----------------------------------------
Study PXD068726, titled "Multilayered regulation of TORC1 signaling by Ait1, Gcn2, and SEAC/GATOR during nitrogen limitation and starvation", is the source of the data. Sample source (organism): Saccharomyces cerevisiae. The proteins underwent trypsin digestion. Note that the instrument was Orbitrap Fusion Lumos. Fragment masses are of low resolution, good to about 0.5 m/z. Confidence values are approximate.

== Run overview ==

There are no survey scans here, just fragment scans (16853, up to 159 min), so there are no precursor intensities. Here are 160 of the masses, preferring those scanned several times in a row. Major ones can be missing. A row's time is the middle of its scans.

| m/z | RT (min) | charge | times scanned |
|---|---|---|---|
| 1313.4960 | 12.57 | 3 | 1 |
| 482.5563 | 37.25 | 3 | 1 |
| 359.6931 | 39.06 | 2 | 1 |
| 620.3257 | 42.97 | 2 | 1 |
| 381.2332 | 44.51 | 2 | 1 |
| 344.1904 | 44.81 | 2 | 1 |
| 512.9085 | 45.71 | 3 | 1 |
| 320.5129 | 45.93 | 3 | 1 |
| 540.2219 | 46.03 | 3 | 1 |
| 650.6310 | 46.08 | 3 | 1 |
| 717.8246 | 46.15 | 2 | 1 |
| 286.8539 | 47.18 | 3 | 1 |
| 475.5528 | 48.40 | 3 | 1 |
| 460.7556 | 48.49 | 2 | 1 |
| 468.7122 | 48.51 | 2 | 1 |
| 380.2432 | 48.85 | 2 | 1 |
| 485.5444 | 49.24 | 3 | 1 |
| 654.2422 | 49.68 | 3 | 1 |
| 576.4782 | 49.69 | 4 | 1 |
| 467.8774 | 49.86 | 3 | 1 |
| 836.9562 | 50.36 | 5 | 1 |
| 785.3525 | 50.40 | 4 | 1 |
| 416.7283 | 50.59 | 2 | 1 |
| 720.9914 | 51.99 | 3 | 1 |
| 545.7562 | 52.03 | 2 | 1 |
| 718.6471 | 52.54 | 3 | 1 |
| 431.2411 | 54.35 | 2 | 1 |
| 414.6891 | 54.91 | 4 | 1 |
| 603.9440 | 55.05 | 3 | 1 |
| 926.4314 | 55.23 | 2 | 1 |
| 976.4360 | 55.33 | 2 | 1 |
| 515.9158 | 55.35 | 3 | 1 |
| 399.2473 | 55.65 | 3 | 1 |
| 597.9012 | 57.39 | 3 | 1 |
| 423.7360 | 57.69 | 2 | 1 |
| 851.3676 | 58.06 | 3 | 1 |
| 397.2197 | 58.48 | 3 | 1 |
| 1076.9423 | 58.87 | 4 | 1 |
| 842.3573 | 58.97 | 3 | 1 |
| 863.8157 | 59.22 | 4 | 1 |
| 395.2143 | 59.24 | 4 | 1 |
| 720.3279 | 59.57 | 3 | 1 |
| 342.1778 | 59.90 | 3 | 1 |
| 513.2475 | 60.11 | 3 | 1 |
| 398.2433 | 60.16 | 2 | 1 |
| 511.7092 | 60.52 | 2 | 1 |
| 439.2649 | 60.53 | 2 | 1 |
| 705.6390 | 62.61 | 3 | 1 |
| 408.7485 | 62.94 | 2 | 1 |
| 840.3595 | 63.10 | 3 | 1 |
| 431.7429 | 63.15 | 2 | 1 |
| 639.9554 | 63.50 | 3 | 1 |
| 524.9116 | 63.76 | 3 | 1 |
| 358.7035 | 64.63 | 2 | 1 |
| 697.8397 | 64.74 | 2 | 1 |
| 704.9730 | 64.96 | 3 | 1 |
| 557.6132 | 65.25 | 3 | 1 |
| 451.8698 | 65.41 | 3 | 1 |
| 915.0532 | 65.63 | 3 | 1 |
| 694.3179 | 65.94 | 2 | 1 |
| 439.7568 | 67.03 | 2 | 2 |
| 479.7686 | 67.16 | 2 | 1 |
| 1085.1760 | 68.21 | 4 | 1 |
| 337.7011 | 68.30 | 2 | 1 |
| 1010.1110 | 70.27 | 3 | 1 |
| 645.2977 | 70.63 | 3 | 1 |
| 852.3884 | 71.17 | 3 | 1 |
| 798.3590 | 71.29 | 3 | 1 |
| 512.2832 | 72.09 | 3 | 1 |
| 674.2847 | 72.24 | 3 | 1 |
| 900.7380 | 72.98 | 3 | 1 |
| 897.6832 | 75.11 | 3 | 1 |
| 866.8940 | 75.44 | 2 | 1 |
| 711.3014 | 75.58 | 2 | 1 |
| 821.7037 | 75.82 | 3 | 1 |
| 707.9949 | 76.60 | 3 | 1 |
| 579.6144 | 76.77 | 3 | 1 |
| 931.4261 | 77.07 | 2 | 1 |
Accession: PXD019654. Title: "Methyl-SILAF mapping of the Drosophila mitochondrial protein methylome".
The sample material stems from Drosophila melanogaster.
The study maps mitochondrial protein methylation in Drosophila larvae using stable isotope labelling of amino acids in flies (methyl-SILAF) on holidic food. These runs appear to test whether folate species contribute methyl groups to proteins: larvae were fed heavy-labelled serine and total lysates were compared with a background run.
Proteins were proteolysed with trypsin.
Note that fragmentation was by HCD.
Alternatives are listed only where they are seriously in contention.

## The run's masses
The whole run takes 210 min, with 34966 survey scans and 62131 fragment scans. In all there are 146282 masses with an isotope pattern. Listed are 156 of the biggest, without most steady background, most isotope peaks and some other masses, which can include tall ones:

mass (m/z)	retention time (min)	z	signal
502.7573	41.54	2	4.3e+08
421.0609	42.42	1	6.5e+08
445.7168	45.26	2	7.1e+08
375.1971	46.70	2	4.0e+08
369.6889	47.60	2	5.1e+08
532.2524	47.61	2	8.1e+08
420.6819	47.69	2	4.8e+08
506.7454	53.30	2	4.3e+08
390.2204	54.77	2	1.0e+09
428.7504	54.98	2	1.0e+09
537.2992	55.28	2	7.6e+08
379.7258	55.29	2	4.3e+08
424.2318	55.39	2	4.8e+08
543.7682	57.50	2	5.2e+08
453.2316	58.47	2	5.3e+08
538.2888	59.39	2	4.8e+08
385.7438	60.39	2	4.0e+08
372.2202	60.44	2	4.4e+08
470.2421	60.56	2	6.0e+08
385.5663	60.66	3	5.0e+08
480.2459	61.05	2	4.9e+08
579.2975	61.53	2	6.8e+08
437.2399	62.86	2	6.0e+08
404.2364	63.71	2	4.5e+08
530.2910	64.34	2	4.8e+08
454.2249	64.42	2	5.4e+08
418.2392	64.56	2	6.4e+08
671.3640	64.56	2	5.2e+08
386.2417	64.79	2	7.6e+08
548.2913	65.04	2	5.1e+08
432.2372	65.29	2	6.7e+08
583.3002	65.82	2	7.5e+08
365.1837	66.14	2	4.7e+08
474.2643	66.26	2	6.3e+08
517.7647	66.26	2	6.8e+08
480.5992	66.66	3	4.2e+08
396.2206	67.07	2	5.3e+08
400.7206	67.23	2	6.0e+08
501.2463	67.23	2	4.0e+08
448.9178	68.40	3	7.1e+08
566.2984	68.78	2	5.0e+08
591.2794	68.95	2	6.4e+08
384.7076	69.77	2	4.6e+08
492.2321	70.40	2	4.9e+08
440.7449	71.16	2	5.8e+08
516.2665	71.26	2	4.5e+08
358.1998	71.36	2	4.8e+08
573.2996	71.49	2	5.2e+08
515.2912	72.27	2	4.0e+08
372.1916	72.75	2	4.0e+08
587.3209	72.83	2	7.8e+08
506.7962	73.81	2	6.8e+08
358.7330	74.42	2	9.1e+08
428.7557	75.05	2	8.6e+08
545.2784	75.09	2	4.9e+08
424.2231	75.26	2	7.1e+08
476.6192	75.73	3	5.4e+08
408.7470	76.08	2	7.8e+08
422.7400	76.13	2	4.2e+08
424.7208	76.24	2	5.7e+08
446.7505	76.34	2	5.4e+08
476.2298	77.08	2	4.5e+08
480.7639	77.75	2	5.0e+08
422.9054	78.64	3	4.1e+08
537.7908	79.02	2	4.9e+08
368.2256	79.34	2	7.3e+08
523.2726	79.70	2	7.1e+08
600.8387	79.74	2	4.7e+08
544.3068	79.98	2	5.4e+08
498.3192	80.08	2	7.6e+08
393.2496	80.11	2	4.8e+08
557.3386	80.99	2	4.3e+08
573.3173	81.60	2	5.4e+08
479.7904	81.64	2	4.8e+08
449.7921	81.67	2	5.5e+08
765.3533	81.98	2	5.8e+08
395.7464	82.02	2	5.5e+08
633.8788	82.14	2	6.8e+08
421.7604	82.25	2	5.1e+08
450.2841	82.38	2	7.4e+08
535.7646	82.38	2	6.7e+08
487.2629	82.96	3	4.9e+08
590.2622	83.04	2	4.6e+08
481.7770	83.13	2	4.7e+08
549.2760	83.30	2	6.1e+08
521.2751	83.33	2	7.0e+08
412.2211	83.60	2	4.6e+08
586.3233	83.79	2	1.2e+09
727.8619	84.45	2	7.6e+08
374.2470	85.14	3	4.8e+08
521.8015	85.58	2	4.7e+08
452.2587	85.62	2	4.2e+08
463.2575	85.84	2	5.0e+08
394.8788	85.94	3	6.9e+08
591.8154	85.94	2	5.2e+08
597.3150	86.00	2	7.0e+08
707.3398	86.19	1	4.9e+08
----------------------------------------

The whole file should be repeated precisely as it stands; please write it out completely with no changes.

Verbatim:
Study PXD068726, titled "Multilayered regulation of TORC1 signaling by Ait1, Gcn2, and SEAC/GATOR during nitrogen limitation and starvation", is the source of the data. Sample source (organism): Saccharomyces cerevisiae. The proteins underwent trypsin digestion. Note that the instrument was Orbitrap Fusion Lumos. Fragment masses are of low resolution, good to about 0.5 m/z. Confidence values are approximate.

== Run overview ==

There are no survey scans here, just fragment scans (16853, up to 159 min), so there are no precursor intensities. Here are 160 of the masses, preferring those scanned several times in a row. Major ones can be missing. A row's time is the middle of its scans.

| m/z | RT (min) | charge | times scanned |
|---|---|---|---|
| 1313.4960 | 12.57 | 3 | 1 |
| 482.5563 | 37.25 | 3 | 1 |
| 359.6931 | 39.06 | 2 | 1 |
| 620.3257 | 42.97 | 2 | 1 |
| 381.2332 | 44.51 | 2 | 1 |
| 344.1904 | 44.81 | 2 | 1 |
| 512.9085 | 45.71 | 3 | 1 |
| 320.5129 | 45.93 | 3 | 1 |
| 540.2219 | 46.03 | 3 | 1 |
| 650.6310 | 46.08 | 3 | 1 |
| 717.8246 | 46.15 | 2 | 1 |
| 286.8539 | 47.18 | 3 | 1 |
| 475.5528 | 48.40 | 3 | 1 |
| 460.7556 | 48.49 | 2 | 1 |
| 468.7122 | 48.51 | 2 | 1 |
| 380.2432 | 48.85 | 2 | 1 |
| 485.5444 | 49.24 | 3 | 1 |
| 654.2422 | 49.68 | 3 | 1 |
| 576.4782 | 49.69 | 4 | 1 |
| 467.8774 | 49.86 | 3 | 1 |
| 836.9562 | 50.36 | 5 | 1 |
| 785.3525 | 50.40 | 4 | 1 |
| 416.7283 | 50.59 | 2 | 1 |
| 720.9914 | 51.99 | 3 | 1 |
| 545.7562 | 52.03 | 2 | 1 |
| 718.6471 | 52.54 | 3 | 1 |
| 431.2411 | 54.35 | 2 | 1 |
| 414.6891 | 54.91 | 4 | 1 |
| 603.9440 | 55.05 | 3 | 1 |
| 926.4314 | 55.23 | 2 | 1 |
| 976.4360 | 55.33 | 2 | 1 |
| 515.9158 | 55.35 | 3 | 1 |
| 399.2473 | 55.65 | 3 | 1 |
| 597.9012 | 57.39 | 3 | 1 |
| 423.7360 | 57.69 | 2 | 1 |
| 851.3676 | 58.06 | 3 | 1 |
| 397.2197 | 58.48 | 3 | 1 |
| 1076.9423 | 58.87 | 4 | 1 |
| 842.3573 | 58.97 | 3 | 1 |
| 863.8157 | 59.22 | 4 | 1 |
| 395.2143 | 59.24 | 4 | 1 |
| 720.3279 | 59.57 | 3 | 1 |
| 342.1778 | 59.90 | 3 | 1 |
| 513.2475 | 60.11 | 3 | 1 |
| 398.2433 | 60.16 | 2 | 1 |
| 511.7092 | 60.52 | 2 | 1 |
| 439.2649 | 60.53 | 2 | 1 |
| 705.6390 | 62.61 | 3 | 1 |
| 408.7485 | 62.94 | 2 | 1 |
| 840.3595 | 63.10 | 3 | 1 |
| 431.7429 | 63.15 | 2 | 1 |
| 639.9554 | 63.50 | 3 | 1 |
| 524.9116 | 63.76 | 3 | 1 |
| 358.7035 | 64.63 | 2 | 1 |
| 697.8397 | 64.74 | 2 | 1 |
| 704.9730 | 64.96 | 3 | 1 |
| 557.6132 | 65.25 | 3 | 1 |
| 451.8698 | 65.41 | 3 | 1 |
| 915.0532 | 65.63 | 3 | 1 |
| 694.3179 | 65.94 | 2 | 1 |
| 439.7568 | 67.03 | 2 | 2 |
| 479.7686 | 67.16 | 2 | 1 |
| 1085.1760 | 68.21 | 4 | 1 |
| 337.7011 | 68.30 | 2 | 1 |
| 1010.1110 | 70.27 | 3 | 1 |
| 645.2977 | 70.63 | 3 | 1 |
| 852.3884 | 71.17 | 3 | 1 |
| 798.3590 | 71.29 | 3 | 1 |
| 512.2832 | 72.09 | 3 | 1 |
| 674.2847 | 72.24 | 3 | 1 |
| 900.7380 | 72.98 | 3 | 1 |
| 897.6832 | 75.11 | 3 | 1 |
| 866.8940 | 75.44 | 2 | 1 |
| 711.3014 | 75.58 | 2 | 1 |
| 821.7037 | 75.82 | 3 | 1 |
| 707.9949 | 76.60 | 3 | 1 |
| 579.6144 | 76.77 | 3 | 1 |
| 931.4261 | 77.07 | 2 | 1 |
Accession: PXD019654. Title: "Methyl-SILAF mapping of the Drosophila mitochondrial protein methylome".
The sample material stems from Drosophila melanogaster.
The study maps mitochondrial protein methylation in Drosophila larvae using stable isotope labelling of amino acids in flies (methyl-SILAF) on holidic food. These runs appear to test whether folate species contribute methyl groups to proteins: larvae were fed heavy-labelled serine and total lysates were compared with a background run.
Proteins were proteolysed with trypsin.
Note that fragmentation was by HCD.
Alternatives are listed only where they are seriously in contention.

## The run's masses
The whole run takes 210 min, with 34966 survey scans and 62131 fragment scans. In all there are 146282 masses with an isotope pattern. Listed are 156 of the biggest, without most steady background, most isotope peaks and some other masses, which can include tall ones:

mass (m/z)	retention time (min)	z	signal
502.7573	41.54	2	4.3e+08
421.0609	42.42	1	6.5e+08
445.7168	45.26	2	7.1e+08
375.1971	46.70	2	4.0e+08
369.6889	47.60	2	5.1e+08
532.2524	47.61	2	8.1e+08
420.6819	47.69	2	4.8e+08
506.7454	53.30	2	4.3e+08
390.2204	54.77	2	1.0e+09
428.7504	54.98	2	1.0e+09
537.2992	55.28	2	7.6e+08
379.7258	55.29	2	4.3e+08
424.2318	55.39	2	4.8e+08
543.7682	57.50	2	5.2e+08
453.2316	58.47	2	5.3e+08
538.2888	59.39	2	4.8e+08
385.7438	60.39	2	4.0e+08
372.2202	60.44	2	4.4e+08
470.2421	60.56	2	6.0e+08
385.5663	60.66	3	5.0e+08
480.2459	61.05	2	4.9e+08
579.2975	61.53	2	6.8e+08
437.2399	62.86	2	6.0e+08
404.2364	63.71	2	4.5e+08
530.2910	64.34	2	4.8e+08
454.2249	64.42	2	5.4e+08
418.2392	64.56	2	6.4e+08
671.3640	64.56	2	5.2e+08
386.2417	64.79	2	7.6e+08
548.2913	65.04	2	5.1e+08
432.2372	65.29	2	6.7e+08
583.3002	65.82	2	7.5e+08
365.1837	66.14	2	4.7e+08
474.2643	66.26	2	6.3e+08
517.7647	66.26	2	6.8e+08
480.5992	66.66	3	4.2e+08
396.2206	67.07	2	5.3e+08
400.7206	67.23	2	6.0e+08
501.2463	67.23	2	4.0e+08
448.9178	68.40	3	7.1e+08
566.2984	68.78	2	5.0e+08
591.2794	68.95	2	6.4e+08
384.7076	69.77	2	4.6e+08
492.2321	70.40	2	4.9e+08
440.7449	71.16	2	5.8e+08
516.2665	71.26	2	4.5e+08
358.1998	71.36	2	4.8e+08
573.2996	71.49	2	5.2e+08
515.2912	72.27	2	4.0e+08
372.1916	72.75	2	4.0e+08
587.3209	72.83	2	7.8e+08
506.7962	73.81	2	6.8e+08
358.7330	74.42	2	9.1e+08
428.7557	75.05	2	8.6e+08
545.2784	75.09	2	4.9e+08
424.2231	75.26	2	7.1e+08
476.6192	75.73	3	5.4e+08
408.7470	76.08	2	7.8e+08
422.7400	76.13	2	4.2e+08
424.7208	76.24	2	5.7e+08
446.7505	76.34	2	5.4e+08
476.2298	77.08	2	4.5e+08
480.7639	77.75	2	5.0e+08
422.9054	78.64	3	4.1e+08
537.7908	79.02	2	4.9e+08
368.2256	79.34	2	7.3e+08
523.2726	79.70	2	7.1e+08
600.8387	79.74	2	4.7e+08
544.3068	79.98	2	5.4e+08
498.3192	80.08	2	7.6e+08
393.2496	80.11	2	4.8e+08
557.3386	80.99	2	4.3e+08
573.3173	81.60	2	5.4e+08
479.7904	81.64	2	4.8e+08
449.7921	81.67	2	5.5e+08
765.3533	81.98	2	5.8e+08
395.7464	82.02	2	5.5e+08
633.8788	82.14	2	6.8e+08
421.7604	82.25	2	5.1e+08
450.2841	82.38	2	7.4e+08
535.7646	82.38	2	6.7e+08
487.2629	82.96	3	4.9e+08
590.2622	83.04	2	4.6e+08
481.7770	83.13	2	4.7e+08
549.2760	83.30	2	6.1e+08
521.2751	83.33	2	7.0e+08
412.2211	83.60	2	4.6e+08
586.3233	83.79	2	1.2e+09
727.8619	84.45	2	7.6e+08
374.2470	85.14	3	4.8e+08
521.8015	85.58	2	4.7e+08
452.2587	85.62	2	4.2e+08
463.2575	85.84	2	5.0e+08
394.8788	85.94	3	6.9e+08
591.8154	85.94	2	5.2e+08
597.3150	86.00	2	7.0e+08
707.3398	86.19	1	4.9e+08